Could a rogue planet's moons harbor life?

Because stars kill stuff with radiation, flares, etc, then die taking planets with them, might it not be easier for living things to live on a rogue planet's moon? Say you had a rogue Jupiter-like ...
eingrossgeek's user avatar
4 votes
0 answers
93 views

Resonances and the seven sisters recently discovered

In reference to the discovery of seven planets around Trappist-1, I'm just wondering if any of these planets are in an orbital resonance and if that is the case, what the implications for habitability ...
Happy Koala's user avatar
3 votes
1 answer
189 views

How easy would it be for an interstellar probe to identify planets in another star system?

Would sending an interstellar probe be the only way to completely map another star system or would it be eventually possible to map it from Earth, beyond any reasonable doubt? If a probe is necessary, ...
TheWanderer's user avatar
3 votes
1 answer
85 views

Apsis suffix for object orbiting an exoplanet

Is there already an agreed upon apsis suffix for an object orbiting an exoplanet? I don't think it's super likely that there is, as I don't think any moons have been discovered (or at least not at a ...
Alix's user avatar
  • 31
3 votes
2 answers
161 views

can we estimate the number of habitable planets within a specified distance from Earth?

For the purposes of this question, I will define "habitable" as: rocky composition like Earth about the same surface gravity as Earth (about 1 G) orbiting a relatively quiet star, like our Sun far ...
Anthony X's user avatar
  • 17.4k
3 votes
1 answer
176 views

Are there any modern studies for how to colonize an exoplanet involving interstellar travel?

As in the title, are there any modern studies for how to colonize an exoplanet involving manned interstellar travel? By this I mean an academic peer reviewed study. However, it doesn't have to be ...
AlphaCentauri's user avatar
3 votes
1 answer
302 views

Smallest planet where human type life could evolve and survive?

Most exoplanets making the news are larger than Earth. I wonder about the smaller worlds, how small is too small? Reword to keep the question narrow enough to be answerable. When the Earth was ...
James Jenkins's user avatar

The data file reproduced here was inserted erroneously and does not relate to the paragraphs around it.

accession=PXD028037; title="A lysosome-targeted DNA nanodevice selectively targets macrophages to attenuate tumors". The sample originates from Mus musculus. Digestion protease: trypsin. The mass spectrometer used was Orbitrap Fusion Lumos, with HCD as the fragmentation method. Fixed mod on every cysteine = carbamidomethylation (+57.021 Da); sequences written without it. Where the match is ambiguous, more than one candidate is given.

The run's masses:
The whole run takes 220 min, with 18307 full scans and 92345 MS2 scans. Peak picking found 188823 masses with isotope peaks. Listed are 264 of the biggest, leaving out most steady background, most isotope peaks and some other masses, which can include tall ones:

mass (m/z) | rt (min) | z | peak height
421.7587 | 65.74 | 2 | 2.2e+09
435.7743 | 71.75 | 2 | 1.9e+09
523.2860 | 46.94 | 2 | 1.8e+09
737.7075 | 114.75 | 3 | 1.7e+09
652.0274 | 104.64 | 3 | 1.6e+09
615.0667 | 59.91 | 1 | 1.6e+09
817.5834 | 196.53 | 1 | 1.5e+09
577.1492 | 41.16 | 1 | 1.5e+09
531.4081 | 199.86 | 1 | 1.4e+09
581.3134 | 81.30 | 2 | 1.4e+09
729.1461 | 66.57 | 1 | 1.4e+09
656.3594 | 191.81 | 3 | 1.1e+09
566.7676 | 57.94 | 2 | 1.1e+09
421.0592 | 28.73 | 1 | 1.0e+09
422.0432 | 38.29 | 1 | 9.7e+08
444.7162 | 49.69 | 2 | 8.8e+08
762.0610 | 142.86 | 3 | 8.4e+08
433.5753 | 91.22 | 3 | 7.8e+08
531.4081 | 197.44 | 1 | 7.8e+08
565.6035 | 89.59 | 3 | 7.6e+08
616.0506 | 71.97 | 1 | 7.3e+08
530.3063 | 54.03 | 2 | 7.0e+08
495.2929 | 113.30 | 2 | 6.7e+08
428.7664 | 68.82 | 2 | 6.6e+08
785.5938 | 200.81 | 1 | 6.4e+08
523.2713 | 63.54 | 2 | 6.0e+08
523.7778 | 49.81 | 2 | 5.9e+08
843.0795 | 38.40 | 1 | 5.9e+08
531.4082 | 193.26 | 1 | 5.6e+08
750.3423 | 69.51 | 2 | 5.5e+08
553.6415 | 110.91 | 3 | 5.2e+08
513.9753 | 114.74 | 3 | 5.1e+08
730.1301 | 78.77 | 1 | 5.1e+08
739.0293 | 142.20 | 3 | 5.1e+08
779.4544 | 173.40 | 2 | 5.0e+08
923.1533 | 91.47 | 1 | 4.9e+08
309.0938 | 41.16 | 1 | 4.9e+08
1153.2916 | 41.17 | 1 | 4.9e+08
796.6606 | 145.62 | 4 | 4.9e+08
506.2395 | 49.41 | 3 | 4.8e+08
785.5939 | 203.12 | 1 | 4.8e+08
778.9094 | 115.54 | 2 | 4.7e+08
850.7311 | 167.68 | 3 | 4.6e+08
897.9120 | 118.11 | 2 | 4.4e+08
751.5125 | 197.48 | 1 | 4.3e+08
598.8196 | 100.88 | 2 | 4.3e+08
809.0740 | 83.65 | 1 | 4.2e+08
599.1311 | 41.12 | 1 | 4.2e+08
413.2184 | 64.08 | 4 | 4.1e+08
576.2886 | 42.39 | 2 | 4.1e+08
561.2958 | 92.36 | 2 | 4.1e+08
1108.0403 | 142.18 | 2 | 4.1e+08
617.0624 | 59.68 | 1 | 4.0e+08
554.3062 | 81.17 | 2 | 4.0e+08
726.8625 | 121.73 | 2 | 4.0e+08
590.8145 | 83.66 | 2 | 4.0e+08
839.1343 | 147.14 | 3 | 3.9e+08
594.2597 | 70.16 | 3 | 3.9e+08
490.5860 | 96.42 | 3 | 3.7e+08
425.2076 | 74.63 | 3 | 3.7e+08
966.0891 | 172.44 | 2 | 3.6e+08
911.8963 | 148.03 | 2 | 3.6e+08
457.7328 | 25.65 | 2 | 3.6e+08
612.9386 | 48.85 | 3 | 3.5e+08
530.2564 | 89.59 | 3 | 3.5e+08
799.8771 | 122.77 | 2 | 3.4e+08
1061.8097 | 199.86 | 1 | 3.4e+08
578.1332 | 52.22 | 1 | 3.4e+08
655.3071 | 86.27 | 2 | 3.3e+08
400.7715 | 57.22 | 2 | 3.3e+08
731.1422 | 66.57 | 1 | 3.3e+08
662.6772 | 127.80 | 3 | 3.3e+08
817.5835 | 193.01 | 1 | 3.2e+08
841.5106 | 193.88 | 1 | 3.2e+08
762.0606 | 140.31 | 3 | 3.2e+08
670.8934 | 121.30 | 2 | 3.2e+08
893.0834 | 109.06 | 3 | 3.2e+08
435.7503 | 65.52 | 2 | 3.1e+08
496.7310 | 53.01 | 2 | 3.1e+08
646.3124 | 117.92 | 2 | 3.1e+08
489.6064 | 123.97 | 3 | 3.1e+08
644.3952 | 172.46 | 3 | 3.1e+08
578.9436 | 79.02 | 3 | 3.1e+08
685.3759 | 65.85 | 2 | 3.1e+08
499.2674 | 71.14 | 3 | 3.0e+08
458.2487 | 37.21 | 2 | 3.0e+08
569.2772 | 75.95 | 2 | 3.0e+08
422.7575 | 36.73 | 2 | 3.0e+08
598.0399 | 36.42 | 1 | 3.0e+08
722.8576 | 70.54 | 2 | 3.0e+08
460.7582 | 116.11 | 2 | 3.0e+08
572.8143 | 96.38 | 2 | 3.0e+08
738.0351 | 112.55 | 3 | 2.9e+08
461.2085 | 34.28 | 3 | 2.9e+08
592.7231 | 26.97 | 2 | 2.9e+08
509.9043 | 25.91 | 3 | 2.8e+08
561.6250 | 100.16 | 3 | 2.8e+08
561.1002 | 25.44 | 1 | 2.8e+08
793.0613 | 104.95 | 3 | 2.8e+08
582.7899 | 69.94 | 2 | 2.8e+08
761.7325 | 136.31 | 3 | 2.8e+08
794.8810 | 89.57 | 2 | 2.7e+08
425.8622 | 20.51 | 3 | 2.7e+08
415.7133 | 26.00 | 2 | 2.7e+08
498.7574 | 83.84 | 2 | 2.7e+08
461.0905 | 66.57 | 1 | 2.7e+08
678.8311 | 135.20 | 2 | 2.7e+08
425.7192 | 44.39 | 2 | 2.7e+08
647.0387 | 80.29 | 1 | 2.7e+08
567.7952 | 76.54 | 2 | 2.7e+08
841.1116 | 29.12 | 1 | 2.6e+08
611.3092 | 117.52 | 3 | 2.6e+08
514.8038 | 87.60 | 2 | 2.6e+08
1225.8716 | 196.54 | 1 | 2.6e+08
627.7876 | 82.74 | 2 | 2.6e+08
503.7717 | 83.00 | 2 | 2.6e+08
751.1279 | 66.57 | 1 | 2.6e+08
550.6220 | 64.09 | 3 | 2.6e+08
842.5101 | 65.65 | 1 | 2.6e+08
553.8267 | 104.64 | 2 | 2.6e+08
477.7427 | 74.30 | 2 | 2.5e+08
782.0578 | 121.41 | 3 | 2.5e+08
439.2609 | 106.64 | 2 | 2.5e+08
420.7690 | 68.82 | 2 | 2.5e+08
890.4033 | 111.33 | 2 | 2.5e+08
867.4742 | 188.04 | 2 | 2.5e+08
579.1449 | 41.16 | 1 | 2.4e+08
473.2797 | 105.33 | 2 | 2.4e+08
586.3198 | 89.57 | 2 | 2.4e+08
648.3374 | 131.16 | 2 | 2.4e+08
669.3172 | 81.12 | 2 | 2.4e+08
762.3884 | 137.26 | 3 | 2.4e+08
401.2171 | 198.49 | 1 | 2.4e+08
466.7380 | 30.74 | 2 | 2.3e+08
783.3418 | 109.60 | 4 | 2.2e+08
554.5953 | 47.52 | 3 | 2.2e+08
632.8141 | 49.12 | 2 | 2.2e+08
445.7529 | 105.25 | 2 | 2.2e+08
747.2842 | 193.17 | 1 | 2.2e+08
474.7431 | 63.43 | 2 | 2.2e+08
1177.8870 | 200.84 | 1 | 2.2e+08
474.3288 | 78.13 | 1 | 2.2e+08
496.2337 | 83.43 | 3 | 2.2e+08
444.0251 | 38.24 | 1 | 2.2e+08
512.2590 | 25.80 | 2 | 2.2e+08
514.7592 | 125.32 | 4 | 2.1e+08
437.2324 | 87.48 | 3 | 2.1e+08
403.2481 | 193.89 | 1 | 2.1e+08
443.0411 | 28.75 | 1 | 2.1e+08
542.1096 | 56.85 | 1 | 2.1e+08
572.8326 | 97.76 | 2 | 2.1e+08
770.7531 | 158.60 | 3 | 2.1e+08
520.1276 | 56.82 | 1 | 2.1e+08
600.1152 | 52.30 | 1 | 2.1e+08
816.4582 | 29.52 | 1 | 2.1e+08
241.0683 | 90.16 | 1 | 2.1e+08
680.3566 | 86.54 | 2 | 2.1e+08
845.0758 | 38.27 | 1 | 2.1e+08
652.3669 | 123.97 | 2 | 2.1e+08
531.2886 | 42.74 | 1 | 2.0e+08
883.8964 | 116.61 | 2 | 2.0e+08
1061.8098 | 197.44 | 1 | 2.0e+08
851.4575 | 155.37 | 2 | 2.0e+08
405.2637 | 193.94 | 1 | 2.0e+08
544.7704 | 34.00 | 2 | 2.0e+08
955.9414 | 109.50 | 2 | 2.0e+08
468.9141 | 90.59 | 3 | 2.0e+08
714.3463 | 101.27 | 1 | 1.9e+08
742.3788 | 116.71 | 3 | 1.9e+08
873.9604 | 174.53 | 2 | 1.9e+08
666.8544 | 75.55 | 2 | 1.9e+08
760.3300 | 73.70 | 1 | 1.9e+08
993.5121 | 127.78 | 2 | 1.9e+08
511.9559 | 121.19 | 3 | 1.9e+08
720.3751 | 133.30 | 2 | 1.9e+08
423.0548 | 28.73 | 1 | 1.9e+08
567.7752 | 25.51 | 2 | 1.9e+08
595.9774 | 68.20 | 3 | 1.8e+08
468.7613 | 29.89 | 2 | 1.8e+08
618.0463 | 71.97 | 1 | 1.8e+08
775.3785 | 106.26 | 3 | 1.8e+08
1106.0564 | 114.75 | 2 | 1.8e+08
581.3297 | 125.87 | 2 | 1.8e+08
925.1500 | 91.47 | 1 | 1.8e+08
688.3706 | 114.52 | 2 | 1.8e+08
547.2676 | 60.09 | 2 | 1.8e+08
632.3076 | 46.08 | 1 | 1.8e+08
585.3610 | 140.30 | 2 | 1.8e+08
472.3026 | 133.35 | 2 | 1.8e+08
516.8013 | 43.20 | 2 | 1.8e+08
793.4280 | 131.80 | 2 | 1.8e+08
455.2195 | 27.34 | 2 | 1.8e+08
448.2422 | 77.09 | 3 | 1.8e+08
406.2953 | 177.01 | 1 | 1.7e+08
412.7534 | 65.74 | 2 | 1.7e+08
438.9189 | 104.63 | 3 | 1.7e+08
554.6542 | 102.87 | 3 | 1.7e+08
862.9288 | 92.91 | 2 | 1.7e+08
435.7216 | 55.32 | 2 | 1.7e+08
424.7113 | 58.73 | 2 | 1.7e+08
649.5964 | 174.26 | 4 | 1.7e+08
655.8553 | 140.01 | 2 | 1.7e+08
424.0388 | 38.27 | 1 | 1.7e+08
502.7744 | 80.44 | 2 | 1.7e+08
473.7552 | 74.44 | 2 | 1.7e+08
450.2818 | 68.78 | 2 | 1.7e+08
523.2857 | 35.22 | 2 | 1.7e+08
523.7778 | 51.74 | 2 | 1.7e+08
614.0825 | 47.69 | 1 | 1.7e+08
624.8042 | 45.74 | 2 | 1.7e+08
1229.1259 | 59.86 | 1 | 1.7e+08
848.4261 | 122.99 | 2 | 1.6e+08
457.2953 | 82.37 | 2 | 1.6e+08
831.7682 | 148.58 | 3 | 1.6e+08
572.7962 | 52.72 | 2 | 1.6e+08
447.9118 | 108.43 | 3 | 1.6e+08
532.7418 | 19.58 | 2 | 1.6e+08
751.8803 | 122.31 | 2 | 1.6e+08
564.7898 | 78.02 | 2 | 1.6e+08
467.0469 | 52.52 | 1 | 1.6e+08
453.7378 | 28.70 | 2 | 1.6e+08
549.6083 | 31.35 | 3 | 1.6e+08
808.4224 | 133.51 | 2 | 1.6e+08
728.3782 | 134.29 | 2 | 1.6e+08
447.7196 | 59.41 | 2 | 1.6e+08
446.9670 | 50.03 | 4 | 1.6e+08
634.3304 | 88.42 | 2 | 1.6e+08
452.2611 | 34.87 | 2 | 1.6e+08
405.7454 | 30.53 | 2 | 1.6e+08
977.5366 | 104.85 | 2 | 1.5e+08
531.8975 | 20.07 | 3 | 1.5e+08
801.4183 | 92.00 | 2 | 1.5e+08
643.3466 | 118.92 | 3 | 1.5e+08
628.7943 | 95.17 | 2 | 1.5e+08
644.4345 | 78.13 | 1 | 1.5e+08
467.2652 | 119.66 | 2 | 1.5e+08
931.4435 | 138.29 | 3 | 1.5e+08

3 votes
1 answer
81 views

Alternatives to an ozone layer

Our home planet earth has low concentration of ozone in its atmosphere, protecting it from UV radiation, could Exoplanets share the same method but have a different gas in the atmosphere which has a ...
Matthew Wardrop's user avatar
3 votes
3 answers
782 views

Could a terrestrial planet with a hydrogen atmosphere be habitable?

Many exoplanets, even small ones, have densities so low that it indicates that they have hydrogen atmospheres. Is a hydrogen gas atmosphere of a terrestrial planet somehow detrimental to biology as we ...
LocalFluff's user avatar
2 votes
2 answers
509 views

How could I find a potentially habitable exoplanet in same direction as Kepler-186f?

I am working on a story where a spaceship is on a mission to colonize the exoplanet Kepler-186f. However, after hitting of small meteor, they need to find a closer candidate for the new colony. I want ...
Luckylooke's user avatar
2 votes
1 answer
206 views

Exoplanet(s) that share orbit?

Has Kepler (or any other survey) found an exoplanet with a similar orbit as another exoplanet around the same star? The current IAU definition of a planet requires that "a planet has cleared its ...
MarsOneOrBust's user avatar
2 votes
1 answer
160 views

Why a polar orbit for TWINKLE?

TWINKLE will use a 0.45 meter telescope to record spectra of stars transited by their exoplanets. By looking at tiny changes in the spectrum as the planet's atmosphere moves in front of the star, they ...
uhoh's user avatar
  • 149k
2 votes
1 answer
189 views

For one way missions to any planet is it planned to pay astronauts? [closed]

As one way missions astronauts would never come back (because it's a real one way mission with a many years trip), is it planed to pay them or giving them enough hardware, tools, food is their salary ?...
Nicolas Massart's user avatar
2 votes
1 answer
86 views

What is the state of the art of exosolar planet imaging in 2019?

I have seen this question from 2013 asking if it's possible to take pictures of extrasolar planets. But I am wondering if anything has changed since then. Have we taken higher quality images of other ...
Outsider's user avatar
  • 578
2 votes
1 answer
122 views

How to obtain salt from exoplanets

Is there any way to artificially make salts for humans colonizing planets on a long term basis? It is given that the exoplanet has a water source. So do we hope for the best that it has salt present ...
Joel George V's user avatar
2 votes
1 answer
107 views

What will (likely) be the first separately-orbiting coronagraph to be deployed in space?

Traditionally a coronagraph is something that blocks the bright disk of our Sun to make it easier to image the much dimmer corona. The first coronagraph is of course the Moon; during a solar eclipse ...
uhoh's user avatar
  • 149k
1 vote
1 answer
104 views

What radio signals have NASA transmitted to outside our solar system?

What radio signal have NASA transmitted to outside our solar system and what did they contain?